The all-new EQS is hugely significant as Mercedes-Benz’s new flagship luxury saloon and the first model based on its Electric Vehicle Architecture (EVA) platform.
The German manufacturer’s first three EQ electric models (the EQC SUV, EQV MPV and EQA crossover) use adapted versions of conventional platforms, making the EQS the first ground-up Mercedes EV.
The EQS has an extremely long wheelbase of 3200mm, making it more commodious than even the S-Class, helped by a near-flat floor without a central transmission tunnel. It is impressively lavish, too, with high-grade materials and excellent build quality fully befitting the EQS’s upmarket positioning.
It has a new driveline featuring AC synchronous motors from Bosch. Buyers will have two options: a 329bhp single-motor, rear-wheel drive set-up in the EQS 400 or a 516bhp dual-motor, four-wheel- drive set-up in the EQS 580. Our prototype ride comes in the more powerful model.
The EQS majestically glides away, feeling every bit as stately as an S-Class from the broad expanse of the passenger seat.
It’s the overall strength of performance that makes an impression, offering fleet- footed qualities despite its generous size and kerb weight that’s “well beyond 2500kg”.
The EQS 580’s rear motor is responsible for the majority of its propulsion. With up to 611lb ft of torque, step-off is on par with the top four-door AMG models, and it keeps building with intense acceleration until we’re past the 100mph mark. Mercedes isn’t making any official claims yet, but expect a sub-5.0sec 0-62mph time. Top speed is limited to 131mph.
There are four driving modes: Electric, Comfort, Sport and Individual. The first allows for one-pedal driving with adjustable energy recuperation. Enzmann says that the EQS can harvest up to 293kW of energy from a good nudge of the brakes.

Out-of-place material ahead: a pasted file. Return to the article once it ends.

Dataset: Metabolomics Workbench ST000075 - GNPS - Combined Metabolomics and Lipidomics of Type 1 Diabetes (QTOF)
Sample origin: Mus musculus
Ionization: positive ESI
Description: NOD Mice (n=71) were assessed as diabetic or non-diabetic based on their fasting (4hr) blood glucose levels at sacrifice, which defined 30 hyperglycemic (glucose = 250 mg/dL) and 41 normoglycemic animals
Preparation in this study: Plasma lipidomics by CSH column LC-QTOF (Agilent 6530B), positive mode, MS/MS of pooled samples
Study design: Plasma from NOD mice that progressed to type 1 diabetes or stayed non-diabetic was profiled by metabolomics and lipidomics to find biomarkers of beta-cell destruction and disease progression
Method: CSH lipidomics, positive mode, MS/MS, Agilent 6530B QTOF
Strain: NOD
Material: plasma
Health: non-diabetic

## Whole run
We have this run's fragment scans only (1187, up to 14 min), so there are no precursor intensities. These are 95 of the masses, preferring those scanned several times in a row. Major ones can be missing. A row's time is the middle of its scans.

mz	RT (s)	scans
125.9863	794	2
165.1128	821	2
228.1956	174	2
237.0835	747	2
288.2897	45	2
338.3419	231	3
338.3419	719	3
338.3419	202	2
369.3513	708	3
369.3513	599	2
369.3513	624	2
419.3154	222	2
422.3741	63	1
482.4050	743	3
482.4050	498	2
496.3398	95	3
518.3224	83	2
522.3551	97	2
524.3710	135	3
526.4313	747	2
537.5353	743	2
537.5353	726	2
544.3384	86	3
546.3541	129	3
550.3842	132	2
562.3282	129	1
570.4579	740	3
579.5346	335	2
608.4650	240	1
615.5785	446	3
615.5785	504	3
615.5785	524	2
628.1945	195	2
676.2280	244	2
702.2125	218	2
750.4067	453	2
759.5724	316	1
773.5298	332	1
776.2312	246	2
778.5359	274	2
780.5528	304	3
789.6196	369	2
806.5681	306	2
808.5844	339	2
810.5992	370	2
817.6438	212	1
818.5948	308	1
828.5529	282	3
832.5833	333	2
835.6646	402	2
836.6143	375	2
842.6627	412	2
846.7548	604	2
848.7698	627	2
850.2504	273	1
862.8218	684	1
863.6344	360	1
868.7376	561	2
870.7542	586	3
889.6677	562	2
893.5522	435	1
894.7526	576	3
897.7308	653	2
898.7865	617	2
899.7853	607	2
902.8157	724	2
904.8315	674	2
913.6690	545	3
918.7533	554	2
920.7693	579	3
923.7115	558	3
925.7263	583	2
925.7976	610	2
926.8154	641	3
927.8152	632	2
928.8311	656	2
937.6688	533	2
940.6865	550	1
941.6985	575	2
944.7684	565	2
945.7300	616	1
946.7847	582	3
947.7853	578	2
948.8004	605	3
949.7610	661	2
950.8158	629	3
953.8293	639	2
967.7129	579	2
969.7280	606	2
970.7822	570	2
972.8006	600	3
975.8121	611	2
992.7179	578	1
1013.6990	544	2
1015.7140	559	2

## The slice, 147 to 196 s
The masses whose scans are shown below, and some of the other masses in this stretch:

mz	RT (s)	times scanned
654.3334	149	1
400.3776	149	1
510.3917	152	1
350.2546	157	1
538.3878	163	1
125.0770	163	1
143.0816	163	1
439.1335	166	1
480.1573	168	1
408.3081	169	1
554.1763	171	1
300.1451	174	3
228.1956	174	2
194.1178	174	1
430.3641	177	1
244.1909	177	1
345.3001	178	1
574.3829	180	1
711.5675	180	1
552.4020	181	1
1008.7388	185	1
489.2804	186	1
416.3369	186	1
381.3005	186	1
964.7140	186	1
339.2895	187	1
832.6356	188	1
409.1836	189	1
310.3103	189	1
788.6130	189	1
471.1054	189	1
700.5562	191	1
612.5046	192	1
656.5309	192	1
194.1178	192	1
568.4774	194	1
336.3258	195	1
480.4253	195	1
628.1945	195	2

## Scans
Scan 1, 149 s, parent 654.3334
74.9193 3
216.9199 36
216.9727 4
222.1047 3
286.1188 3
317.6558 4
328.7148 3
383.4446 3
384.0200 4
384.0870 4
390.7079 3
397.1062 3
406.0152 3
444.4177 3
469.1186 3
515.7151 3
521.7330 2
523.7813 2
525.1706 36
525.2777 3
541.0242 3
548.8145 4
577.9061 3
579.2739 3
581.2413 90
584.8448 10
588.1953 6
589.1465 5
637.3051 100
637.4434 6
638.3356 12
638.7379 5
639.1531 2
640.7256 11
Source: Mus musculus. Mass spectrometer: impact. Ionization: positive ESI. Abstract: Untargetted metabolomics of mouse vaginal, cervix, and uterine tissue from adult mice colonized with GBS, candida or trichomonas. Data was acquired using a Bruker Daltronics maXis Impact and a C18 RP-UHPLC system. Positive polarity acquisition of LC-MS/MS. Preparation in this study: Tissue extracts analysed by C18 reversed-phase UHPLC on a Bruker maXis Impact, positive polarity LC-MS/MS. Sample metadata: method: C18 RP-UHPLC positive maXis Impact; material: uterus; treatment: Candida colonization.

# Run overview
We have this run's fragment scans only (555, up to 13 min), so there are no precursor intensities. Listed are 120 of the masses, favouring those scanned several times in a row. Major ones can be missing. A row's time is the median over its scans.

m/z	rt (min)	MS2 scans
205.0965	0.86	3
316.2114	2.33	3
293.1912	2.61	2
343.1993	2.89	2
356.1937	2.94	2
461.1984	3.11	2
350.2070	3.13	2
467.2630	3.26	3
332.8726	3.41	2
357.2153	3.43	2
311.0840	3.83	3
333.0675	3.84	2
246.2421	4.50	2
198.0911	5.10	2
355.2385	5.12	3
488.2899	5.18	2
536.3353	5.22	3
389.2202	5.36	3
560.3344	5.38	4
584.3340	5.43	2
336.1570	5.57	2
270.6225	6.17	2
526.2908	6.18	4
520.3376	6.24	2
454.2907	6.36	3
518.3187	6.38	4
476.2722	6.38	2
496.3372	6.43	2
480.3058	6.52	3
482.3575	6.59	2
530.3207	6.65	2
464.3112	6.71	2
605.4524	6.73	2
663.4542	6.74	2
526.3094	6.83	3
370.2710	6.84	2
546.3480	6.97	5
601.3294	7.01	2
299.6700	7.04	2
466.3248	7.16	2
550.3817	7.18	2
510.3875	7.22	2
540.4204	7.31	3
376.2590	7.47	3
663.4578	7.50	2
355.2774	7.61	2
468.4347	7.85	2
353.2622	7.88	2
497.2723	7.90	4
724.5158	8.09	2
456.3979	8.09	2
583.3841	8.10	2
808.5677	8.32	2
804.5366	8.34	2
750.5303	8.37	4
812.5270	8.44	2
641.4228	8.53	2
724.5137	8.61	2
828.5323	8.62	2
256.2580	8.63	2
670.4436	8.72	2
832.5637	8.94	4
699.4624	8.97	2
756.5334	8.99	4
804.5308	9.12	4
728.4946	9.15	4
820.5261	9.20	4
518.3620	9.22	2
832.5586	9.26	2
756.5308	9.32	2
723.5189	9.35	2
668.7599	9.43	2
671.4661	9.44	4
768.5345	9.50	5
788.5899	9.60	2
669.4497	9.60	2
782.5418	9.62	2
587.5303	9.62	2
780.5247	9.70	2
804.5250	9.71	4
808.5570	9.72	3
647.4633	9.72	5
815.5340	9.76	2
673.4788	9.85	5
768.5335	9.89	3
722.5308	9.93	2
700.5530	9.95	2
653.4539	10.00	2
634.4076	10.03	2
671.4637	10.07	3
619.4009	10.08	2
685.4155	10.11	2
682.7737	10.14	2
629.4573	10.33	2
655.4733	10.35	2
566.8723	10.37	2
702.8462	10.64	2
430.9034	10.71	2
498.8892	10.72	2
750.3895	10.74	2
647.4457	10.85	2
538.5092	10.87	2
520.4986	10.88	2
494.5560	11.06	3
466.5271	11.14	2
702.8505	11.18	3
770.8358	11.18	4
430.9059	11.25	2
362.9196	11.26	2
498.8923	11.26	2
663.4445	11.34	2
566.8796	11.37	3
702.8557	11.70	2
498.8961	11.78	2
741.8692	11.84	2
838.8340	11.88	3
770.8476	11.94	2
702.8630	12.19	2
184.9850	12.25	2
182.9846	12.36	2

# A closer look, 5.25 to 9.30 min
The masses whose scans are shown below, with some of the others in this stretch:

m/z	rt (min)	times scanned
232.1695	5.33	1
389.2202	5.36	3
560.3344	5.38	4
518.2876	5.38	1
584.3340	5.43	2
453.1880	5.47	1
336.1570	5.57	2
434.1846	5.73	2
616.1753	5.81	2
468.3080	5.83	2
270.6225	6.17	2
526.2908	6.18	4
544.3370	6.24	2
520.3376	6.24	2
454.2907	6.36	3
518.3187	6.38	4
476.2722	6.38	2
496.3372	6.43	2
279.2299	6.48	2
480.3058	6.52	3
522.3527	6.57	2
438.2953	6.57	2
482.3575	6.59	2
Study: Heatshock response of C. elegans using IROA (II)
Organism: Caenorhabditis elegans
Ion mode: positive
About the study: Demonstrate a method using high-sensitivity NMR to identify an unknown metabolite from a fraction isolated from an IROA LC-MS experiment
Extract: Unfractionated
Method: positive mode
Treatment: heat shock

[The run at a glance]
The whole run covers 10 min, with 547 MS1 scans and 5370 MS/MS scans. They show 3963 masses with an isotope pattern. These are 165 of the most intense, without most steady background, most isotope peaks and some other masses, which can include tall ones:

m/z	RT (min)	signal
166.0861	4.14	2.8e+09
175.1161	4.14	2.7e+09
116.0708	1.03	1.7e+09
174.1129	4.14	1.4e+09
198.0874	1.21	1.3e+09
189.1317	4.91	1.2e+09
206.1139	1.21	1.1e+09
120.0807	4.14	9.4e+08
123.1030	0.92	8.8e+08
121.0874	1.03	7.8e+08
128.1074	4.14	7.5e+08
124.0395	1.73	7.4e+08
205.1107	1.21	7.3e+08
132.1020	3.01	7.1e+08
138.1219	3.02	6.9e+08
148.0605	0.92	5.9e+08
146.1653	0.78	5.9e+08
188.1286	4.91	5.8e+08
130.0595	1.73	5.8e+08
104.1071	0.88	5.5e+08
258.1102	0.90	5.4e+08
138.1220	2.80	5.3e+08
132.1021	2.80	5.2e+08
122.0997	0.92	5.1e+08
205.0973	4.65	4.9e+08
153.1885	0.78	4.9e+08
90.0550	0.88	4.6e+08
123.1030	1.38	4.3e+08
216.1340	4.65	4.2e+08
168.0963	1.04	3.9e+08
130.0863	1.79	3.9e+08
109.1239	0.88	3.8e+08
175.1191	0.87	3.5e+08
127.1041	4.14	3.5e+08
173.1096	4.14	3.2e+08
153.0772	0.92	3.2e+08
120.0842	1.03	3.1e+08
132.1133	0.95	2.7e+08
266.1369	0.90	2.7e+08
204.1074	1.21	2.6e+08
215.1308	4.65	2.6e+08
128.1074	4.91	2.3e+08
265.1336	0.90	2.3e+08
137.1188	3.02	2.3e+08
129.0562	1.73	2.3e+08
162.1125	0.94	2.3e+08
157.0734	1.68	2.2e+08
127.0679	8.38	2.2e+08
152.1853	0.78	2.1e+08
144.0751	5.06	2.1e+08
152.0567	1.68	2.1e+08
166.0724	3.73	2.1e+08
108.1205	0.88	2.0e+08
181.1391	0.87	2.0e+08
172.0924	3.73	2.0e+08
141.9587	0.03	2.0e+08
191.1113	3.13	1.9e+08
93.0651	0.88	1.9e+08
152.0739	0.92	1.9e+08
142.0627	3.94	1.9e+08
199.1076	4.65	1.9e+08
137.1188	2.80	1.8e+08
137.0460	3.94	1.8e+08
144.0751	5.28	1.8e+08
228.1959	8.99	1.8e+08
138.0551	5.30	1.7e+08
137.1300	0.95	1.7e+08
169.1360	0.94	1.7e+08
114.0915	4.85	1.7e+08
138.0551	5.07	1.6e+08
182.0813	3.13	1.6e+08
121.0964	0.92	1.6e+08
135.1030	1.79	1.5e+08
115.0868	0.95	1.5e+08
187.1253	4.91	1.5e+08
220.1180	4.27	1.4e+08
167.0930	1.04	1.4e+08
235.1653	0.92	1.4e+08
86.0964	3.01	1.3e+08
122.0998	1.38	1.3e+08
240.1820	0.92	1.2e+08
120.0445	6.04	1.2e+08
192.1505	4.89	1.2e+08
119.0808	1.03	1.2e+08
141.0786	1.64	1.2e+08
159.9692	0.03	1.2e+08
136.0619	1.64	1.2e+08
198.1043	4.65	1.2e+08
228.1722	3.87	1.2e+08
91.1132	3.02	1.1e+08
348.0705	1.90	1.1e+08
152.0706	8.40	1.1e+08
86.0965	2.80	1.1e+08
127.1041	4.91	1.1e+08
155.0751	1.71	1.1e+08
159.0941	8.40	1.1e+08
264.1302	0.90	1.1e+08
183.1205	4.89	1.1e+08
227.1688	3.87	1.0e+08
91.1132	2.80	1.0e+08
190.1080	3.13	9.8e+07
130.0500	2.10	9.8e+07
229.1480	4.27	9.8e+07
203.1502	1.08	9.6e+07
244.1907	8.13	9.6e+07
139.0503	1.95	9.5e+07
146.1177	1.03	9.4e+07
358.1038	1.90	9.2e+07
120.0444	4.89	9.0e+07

Similar to that used by the S-Class, the standard Airmatic suspension has three-channel plungers at each corner and a self-levelling feature. At speed, the ride height is reduced to boost aerodynamic efficiency.
Also in line with the S-Class, EQS buyers can add one of two all-wheel-steering systems, which offer 4.5deg and 10deg of rear-steering assistance. From the passenger seat, the EQS feels unusually agile for such a big and heavy car. There is a degree of body roll, but movement is progressive even when the driver pushes hard in tightening corners.
Most impressive are the grip and traction, aided by the Torque Shift function that balances drive between the axles faster than Mercedes’ mechanical system can.
Enzmann claims that the EQS is unparalleled in terms of refinement, and we wouldn’t argue: it’s whisper-quiet and exceptionally well settled, with the slippery shape contributing to extremely low levels of wind buffeting at high speeds. The suspension delivers impressive absorption: you feel impacts but don’t hear them. And on the 265/40-profile 21in winter tyres worn by our prototype, road noise is terrifically well suppressed.